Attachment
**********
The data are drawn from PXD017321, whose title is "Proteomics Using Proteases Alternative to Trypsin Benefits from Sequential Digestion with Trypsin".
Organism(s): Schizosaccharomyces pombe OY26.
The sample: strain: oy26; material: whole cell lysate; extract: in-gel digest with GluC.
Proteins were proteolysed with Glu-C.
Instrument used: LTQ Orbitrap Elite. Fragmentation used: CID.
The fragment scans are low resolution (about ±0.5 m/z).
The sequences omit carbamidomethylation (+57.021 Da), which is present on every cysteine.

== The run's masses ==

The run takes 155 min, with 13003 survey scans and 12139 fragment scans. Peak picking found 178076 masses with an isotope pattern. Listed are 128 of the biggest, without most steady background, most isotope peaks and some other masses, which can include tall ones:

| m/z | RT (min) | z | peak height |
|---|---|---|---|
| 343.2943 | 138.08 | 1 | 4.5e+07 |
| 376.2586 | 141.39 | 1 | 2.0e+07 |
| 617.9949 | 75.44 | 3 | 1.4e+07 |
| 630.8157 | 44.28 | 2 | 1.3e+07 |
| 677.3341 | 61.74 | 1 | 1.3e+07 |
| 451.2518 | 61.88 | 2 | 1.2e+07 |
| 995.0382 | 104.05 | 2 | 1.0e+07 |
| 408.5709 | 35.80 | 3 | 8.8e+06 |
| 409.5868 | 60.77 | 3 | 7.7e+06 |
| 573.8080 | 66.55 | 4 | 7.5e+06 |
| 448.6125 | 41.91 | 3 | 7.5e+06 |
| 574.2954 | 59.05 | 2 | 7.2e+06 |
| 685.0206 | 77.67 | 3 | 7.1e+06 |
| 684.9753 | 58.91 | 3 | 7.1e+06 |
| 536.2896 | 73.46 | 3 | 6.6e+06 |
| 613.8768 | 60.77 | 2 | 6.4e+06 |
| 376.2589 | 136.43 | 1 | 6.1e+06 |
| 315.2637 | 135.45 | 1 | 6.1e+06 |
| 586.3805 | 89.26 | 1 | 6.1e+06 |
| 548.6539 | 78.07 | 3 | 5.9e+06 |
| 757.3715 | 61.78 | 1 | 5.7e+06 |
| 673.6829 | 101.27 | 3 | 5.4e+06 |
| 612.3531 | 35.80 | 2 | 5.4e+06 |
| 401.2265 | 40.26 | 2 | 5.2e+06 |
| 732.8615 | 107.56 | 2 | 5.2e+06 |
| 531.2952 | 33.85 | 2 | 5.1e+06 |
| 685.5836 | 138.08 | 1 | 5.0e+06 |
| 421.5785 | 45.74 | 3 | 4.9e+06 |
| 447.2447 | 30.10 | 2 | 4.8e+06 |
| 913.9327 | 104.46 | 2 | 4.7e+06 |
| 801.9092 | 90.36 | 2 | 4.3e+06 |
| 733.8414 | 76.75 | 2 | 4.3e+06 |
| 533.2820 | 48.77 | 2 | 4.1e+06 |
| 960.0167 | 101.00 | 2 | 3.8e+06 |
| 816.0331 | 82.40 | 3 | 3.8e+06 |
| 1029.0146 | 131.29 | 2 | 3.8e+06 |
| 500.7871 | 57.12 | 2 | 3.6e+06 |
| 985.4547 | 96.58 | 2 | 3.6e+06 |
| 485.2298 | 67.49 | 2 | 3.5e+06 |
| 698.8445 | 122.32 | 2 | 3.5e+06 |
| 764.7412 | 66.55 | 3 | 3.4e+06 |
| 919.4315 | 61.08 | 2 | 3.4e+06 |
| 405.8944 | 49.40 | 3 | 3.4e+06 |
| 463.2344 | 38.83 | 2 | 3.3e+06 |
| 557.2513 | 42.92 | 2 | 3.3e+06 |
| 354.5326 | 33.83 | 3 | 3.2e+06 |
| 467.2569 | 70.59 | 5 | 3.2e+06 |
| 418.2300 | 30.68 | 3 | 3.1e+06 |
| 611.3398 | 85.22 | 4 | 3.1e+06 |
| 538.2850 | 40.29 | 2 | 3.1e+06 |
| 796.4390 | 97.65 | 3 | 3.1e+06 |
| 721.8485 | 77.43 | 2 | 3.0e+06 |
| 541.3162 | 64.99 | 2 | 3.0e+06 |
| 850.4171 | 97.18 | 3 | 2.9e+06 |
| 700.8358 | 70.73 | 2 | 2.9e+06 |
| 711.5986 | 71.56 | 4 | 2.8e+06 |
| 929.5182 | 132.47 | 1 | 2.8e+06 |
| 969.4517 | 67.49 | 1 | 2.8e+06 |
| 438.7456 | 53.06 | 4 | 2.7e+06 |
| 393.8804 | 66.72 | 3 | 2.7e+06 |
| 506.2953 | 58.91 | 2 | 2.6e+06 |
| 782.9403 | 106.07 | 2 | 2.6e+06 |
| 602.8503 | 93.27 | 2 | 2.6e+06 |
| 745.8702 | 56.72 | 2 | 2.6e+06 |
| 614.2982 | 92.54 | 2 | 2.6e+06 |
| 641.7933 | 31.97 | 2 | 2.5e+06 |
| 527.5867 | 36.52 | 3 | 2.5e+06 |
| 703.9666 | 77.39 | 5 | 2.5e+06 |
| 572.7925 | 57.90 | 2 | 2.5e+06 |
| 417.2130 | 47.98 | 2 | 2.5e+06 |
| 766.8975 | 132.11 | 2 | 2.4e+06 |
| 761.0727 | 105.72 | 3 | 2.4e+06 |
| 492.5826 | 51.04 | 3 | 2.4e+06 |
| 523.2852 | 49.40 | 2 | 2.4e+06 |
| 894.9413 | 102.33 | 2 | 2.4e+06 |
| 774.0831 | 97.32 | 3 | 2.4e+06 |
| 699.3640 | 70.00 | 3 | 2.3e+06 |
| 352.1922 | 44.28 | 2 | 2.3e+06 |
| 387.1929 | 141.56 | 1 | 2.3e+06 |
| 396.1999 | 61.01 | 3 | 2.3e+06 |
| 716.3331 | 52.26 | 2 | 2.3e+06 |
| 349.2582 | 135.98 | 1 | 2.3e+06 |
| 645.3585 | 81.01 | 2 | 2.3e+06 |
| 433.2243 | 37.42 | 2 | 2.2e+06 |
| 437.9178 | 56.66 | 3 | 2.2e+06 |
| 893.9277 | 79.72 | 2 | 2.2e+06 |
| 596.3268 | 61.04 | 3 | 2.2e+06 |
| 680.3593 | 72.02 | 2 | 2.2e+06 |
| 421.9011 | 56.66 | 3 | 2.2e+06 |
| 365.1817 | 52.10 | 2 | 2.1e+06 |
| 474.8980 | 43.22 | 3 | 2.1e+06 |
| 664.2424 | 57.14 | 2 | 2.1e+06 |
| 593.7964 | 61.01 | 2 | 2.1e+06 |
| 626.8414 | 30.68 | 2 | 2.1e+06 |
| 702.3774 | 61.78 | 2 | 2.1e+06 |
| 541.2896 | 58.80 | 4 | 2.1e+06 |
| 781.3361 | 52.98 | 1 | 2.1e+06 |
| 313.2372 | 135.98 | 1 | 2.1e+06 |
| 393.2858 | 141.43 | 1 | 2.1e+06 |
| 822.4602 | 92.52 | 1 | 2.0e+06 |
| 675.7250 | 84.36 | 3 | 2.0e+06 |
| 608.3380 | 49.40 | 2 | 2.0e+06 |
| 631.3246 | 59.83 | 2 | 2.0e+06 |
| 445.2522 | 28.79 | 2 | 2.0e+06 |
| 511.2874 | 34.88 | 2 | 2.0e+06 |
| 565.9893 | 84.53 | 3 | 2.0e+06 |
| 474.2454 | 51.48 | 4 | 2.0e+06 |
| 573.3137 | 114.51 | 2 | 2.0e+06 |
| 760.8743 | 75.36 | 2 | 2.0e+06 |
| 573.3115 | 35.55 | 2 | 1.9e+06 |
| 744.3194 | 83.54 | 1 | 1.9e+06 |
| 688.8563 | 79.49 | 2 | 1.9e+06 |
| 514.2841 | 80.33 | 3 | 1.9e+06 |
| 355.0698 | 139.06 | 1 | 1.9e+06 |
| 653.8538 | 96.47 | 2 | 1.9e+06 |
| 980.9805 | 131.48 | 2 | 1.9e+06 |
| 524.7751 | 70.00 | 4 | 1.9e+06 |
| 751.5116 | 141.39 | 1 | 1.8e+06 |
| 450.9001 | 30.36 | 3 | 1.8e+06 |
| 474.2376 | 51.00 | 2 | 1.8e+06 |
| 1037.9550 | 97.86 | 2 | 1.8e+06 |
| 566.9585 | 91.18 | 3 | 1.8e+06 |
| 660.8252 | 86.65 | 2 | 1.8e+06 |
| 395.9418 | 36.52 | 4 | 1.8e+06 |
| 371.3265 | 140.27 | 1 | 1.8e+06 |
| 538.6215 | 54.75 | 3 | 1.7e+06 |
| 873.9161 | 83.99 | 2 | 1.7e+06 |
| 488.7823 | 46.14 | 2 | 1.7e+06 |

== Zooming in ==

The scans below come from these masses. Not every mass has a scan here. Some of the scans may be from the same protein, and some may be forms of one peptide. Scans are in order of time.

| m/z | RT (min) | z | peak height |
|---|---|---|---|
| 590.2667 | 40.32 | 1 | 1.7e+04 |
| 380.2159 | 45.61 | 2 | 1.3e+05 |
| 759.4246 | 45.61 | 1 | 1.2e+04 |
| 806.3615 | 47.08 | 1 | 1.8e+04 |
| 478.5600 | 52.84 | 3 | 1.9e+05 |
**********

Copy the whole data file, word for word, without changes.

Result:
The data are drawn from PXD017321, whose title is "Proteomics Using Proteases Alternative to Trypsin Benefits from Sequential Digestion with Trypsin".
Organism(s): Schizosaccharomyces pombe OY26.
The sample: strain: oy26; material: whole cell lysate; extract: in-gel digest with GluC.
Proteins were proteolysed with Glu-C.
Instrument used: LTQ Orbitrap Elite. Fragmentation used: CID.
The fragment scans are low resolution (about ±0.5 m/z).
The sequences omit carbamidomethylation (+57.021 Da), which is present on every cysteine.

== The run's masses ==

The run takes 155 min, with 13003 survey scans and 12139 fragment scans. Peak picking found 178076 masses with an isotope pattern. Listed are 128 of the biggest, without most steady background, most isotope peaks and some other masses, which can include tall ones:

| m/z | RT (min) | z | peak height |
|---|---|---|---|
| 343.2943 | 138.08 | 1 | 4.5e+07 |
| 376.2586 | 141.39 | 1 | 2.0e+07 |
| 617.9949 | 75.44 | 3 | 1.4e+07 |
| 630.8157 | 44.28 | 2 | 1.3e+07 |
| 677.3341 | 61.74 | 1 | 1.3e+07 |
| 451.2518 | 61.88 | 2 | 1.2e+07 |
| 995.0382 | 104.05 | 2 | 1.0e+07 |
| 408.5709 | 35.80 | 3 | 8.8e+06 |
| 409.5868 | 60.77 | 3 | 7.7e+06 |
| 573.8080 | 66.55 | 4 | 7.5e+06 |
| 448.6125 | 41.91 | 3 | 7.5e+06 |
| 574.2954 | 59.05 | 2 | 7.2e+06 |
| 685.0206 | 77.67 | 3 | 7.1e+06 |
| 684.9753 | 58.91 | 3 | 7.1e+06 |
| 536.2896 | 73.46 | 3 | 6.6e+06 |
| 613.8768 | 60.77 | 2 | 6.4e+06 |
| 376.2589 | 136.43 | 1 | 6.1e+06 |
| 315.2637 | 135.45 | 1 | 6.1e+06 |
| 586.3805 | 89.26 | 1 | 6.1e+06 |
| 548.6539 | 78.07 | 3 | 5.9e+06 |
| 757.3715 | 61.78 | 1 | 5.7e+06 |
| 673.6829 | 101.27 | 3 | 5.4e+06 |
| 612.3531 | 35.80 | 2 | 5.4e+06 |
| 401.2265 | 40.26 | 2 | 5.2e+06 |
| 732.8615 | 107.56 | 2 | 5.2e+06 |
| 531.2952 | 33.85 | 2 | 5.1e+06 |
| 685.5836 | 138.08 | 1 | 5.0e+06 |
| 421.5785 | 45.74 | 3 | 4.9e+06 |
| 447.2447 | 30.10 | 2 | 4.8e+06 |
| 913.9327 | 104.46 | 2 | 4.7e+06 |
| 801.9092 | 90.36 | 2 | 4.3e+06 |
| 733.8414 | 76.75 | 2 | 4.3e+06 |
| 533.2820 | 48.77 | 2 | 4.1e+06 |
| 960.0167 | 101.00 | 2 | 3.8e+06 |
| 816.0331 | 82.40 | 3 | 3.8e+06 |
| 1029.0146 | 131.29 | 2 | 3.8e+06 |
| 500.7871 | 57.12 | 2 | 3.6e+06 |
| 985.4547 | 96.58 | 2 | 3.6e+06 |
| 485.2298 | 67.49 | 2 | 3.5e+06 |
| 698.8445 | 122.32 | 2 | 3.5e+06 |
| 764.7412 | 66.55 | 3 | 3.4e+06 |
| 919.4315 | 61.08 | 2 | 3.4e+06 |
| 405.8944 | 49.40 | 3 | 3.4e+06 |
| 463.2344 | 38.83 | 2 | 3.3e+06 |
| 557.2513 | 42.92 | 2 | 3.3e+06 |
| 354.5326 | 33.83 | 3 | 3.2e+06 |
| 467.2569 | 70.59 | 5 | 3.2e+06 |
| 418.2300 | 30.68 | 3 | 3.1e+06 |
| 611.3398 | 85.22 | 4 | 3.1e+06 |
| 538.2850 | 40.29 | 2 | 3.1e+06 |
| 796.4390 | 97.65 | 3 | 3.1e+06 |
| 721.8485 | 77.43 | 2 | 3.0e+06 |
| 541.3162 | 64.99 | 2 | 3.0e+06 |
| 850.4171 | 97.18 | 3 | 2.9e+06 |
| 700.8358 | 70.73 | 2 | 2.9e+06 |
| 711.5986 | 71.56 | 4 | 2.8e+06 |
| 929.5182 | 132.47 | 1 | 2.8e+06 |
| 969.4517 | 67.49 | 1 | 2.8e+06 |
| 438.7456 | 53.06 | 4 | 2.7e+06 |
| 393.8804 | 66.72 | 3 | 2.7e+06 |
| 506.2953 | 58.91 | 2 | 2.6e+06 |
| 782.9403 | 106.07 | 2 | 2.6e+06 |
| 602.8503 | 93.27 | 2 | 2.6e+06 |
| 745.8702 | 56.72 | 2 | 2.6e+06 |
| 614.2982 | 92.54 | 2 | 2.6e+06 |
| 641.7933 | 31.97 | 2 | 2.5e+06 |
| 527.5867 | 36.52 | 3 | 2.5e+06 |
| 703.9666 | 77.39 | 5 | 2.5e+06 |
| 572.7925 | 57.90 | 2 | 2.5e+06 |
| 417.2130 | 47.98 | 2 | 2.5e+06 |
| 766.8975 | 132.11 | 2 | 2.4e+06 |
| 761.0727 | 105.72 | 3 | 2.4e+06 |
| 492.5826 | 51.04 | 3 | 2.4e+06 |
| 523.2852 | 49.40 | 2 | 2.4e+06 |
| 894.9413 | 102.33 | 2 | 2.4e+06 |
| 774.0831 | 97.32 | 3 | 2.4e+06 |
| 699.3640 | 70.00 | 3 | 2.3e+06 |
| 352.1922 | 44.28 | 2 | 2.3e+06 |
| 387.1929 | 141.56 | 1 | 2.3e+06 |
| 396.1999 | 61.01 | 3 | 2.3e+06 |
| 716.3331 | 52.26 | 2 | 2.3e+06 |
| 349.2582 | 135.98 | 1 | 2.3e+06 |
| 645.3585 | 81.01 | 2 | 2.3e+06 |
| 433.2243 | 37.42 | 2 | 2.2e+06 |
| 437.9178 | 56.66 | 3 | 2.2e+06 |
| 893.9277 | 79.72 | 2 | 2.2e+06 |
| 596.3268 | 61.04 | 3 | 2.2e+06 |
| 680.3593 | 72.02 | 2 | 2.2e+06 |
| 421.9011 | 56.66 | 3 | 2.2e+06 |
| 365.1817 | 52.10 | 2 | 2.1e+06 |
| 474.8980 | 43.22 | 3 | 2.1e+06 |
| 664.2424 | 57.14 | 2 | 2.1e+06 |
| 593.7964 | 61.01 | 2 | 2.1e+06 |
| 626.8414 | 30.68 | 2 | 2.1e+06 |
| 702.3774 | 61.78 | 2 | 2.1e+06 |
| 541.2896 | 58.80 | 4 | 2.1e+06 |
| 781.3361 | 52.98 | 1 | 2.1e+06 |
| 313.2372 | 135.98 | 1 | 2.1e+06 |
| 393.2858 | 141.43 | 1 | 2.1e+06 |
| 822.4602 | 92.52 | 1 | 2.0e+06 |
| 675.7250 | 84.36 | 3 | 2.0e+06 |
| 608.3380 | 49.40 | 2 | 2.0e+06 |
| 631.3246 | 59.83 | 2 | 2.0e+06 |
| 445.2522 | 28.79 | 2 | 2.0e+06 |
| 511.2874 | 34.88 | 2 | 2.0e+06 |
| 565.9893 | 84.53 | 3 | 2.0e+06 |
| 474.2454 | 51.48 | 4 | 2.0e+06 |
| 573.3137 | 114.51 | 2 | 2.0e+06 |
| 760.8743 | 75.36 | 2 | 2.0e+06 |
| 573.3115 | 35.55 | 2 | 1.9e+06 |
| 744.3194 | 83.54 | 1 | 1.9e+06 |
| 688.8563 | 79.49 | 2 | 1.9e+06 |
| 514.2841 | 80.33 | 3 | 1.9e+06 |
| 355.0698 | 139.06 | 1 | 1.9e+06 |
| 653.8538 | 96.47 | 2 | 1.9e+06 |
| 980.9805 | 131.48 | 2 | 1.9e+06 |
| 524.7751 | 70.00 | 4 | 1.9e+06 |
| 751.5116 | 141.39 | 1 | 1.8e+06 |
| 450.9001 | 30.36 | 3 | 1.8e+06 |
| 474.2376 | 51.00 | 2 | 1.8e+06 |
| 1037.9550 | 97.86 | 2 | 1.8e+06 |
| 566.9585 | 91.18 | 3 | 1.8e+06 |
| 660.8252 | 86.65 | 2 | 1.8e+06 |
| 395.9418 | 36.52 | 4 | 1.8e+06 |
| 371.3265 | 140.27 | 1 | 1.8e+06 |
| 538.6215 | 54.75 | 3 | 1.7e+06 |
| 873.9161 | 83.99 | 2 | 1.7e+06 |
| 488.7823 | 46.14 | 2 | 1.7e+06 |

== Zooming in ==

The scans below come from these masses. Not every mass has a scan here. Some of the scans may be from the same protein, and some may be forms of one peptide. Scans are in order of time.

| m/z | RT (min) | z | peak height |
|---|---|---|---|
| 590.2667 | 40.32 | 1 | 1.7e+04 |
| 380.2159 | 45.61 | 2 | 1.3e+05 |
| 759.4246 | 45.61 | 1 | 1.2e+04 |
| 806.3615 | 47.08 | 1 | 1.8e+04 |
| 478.5600 | 52.84 | 3 | 1.9e+05 |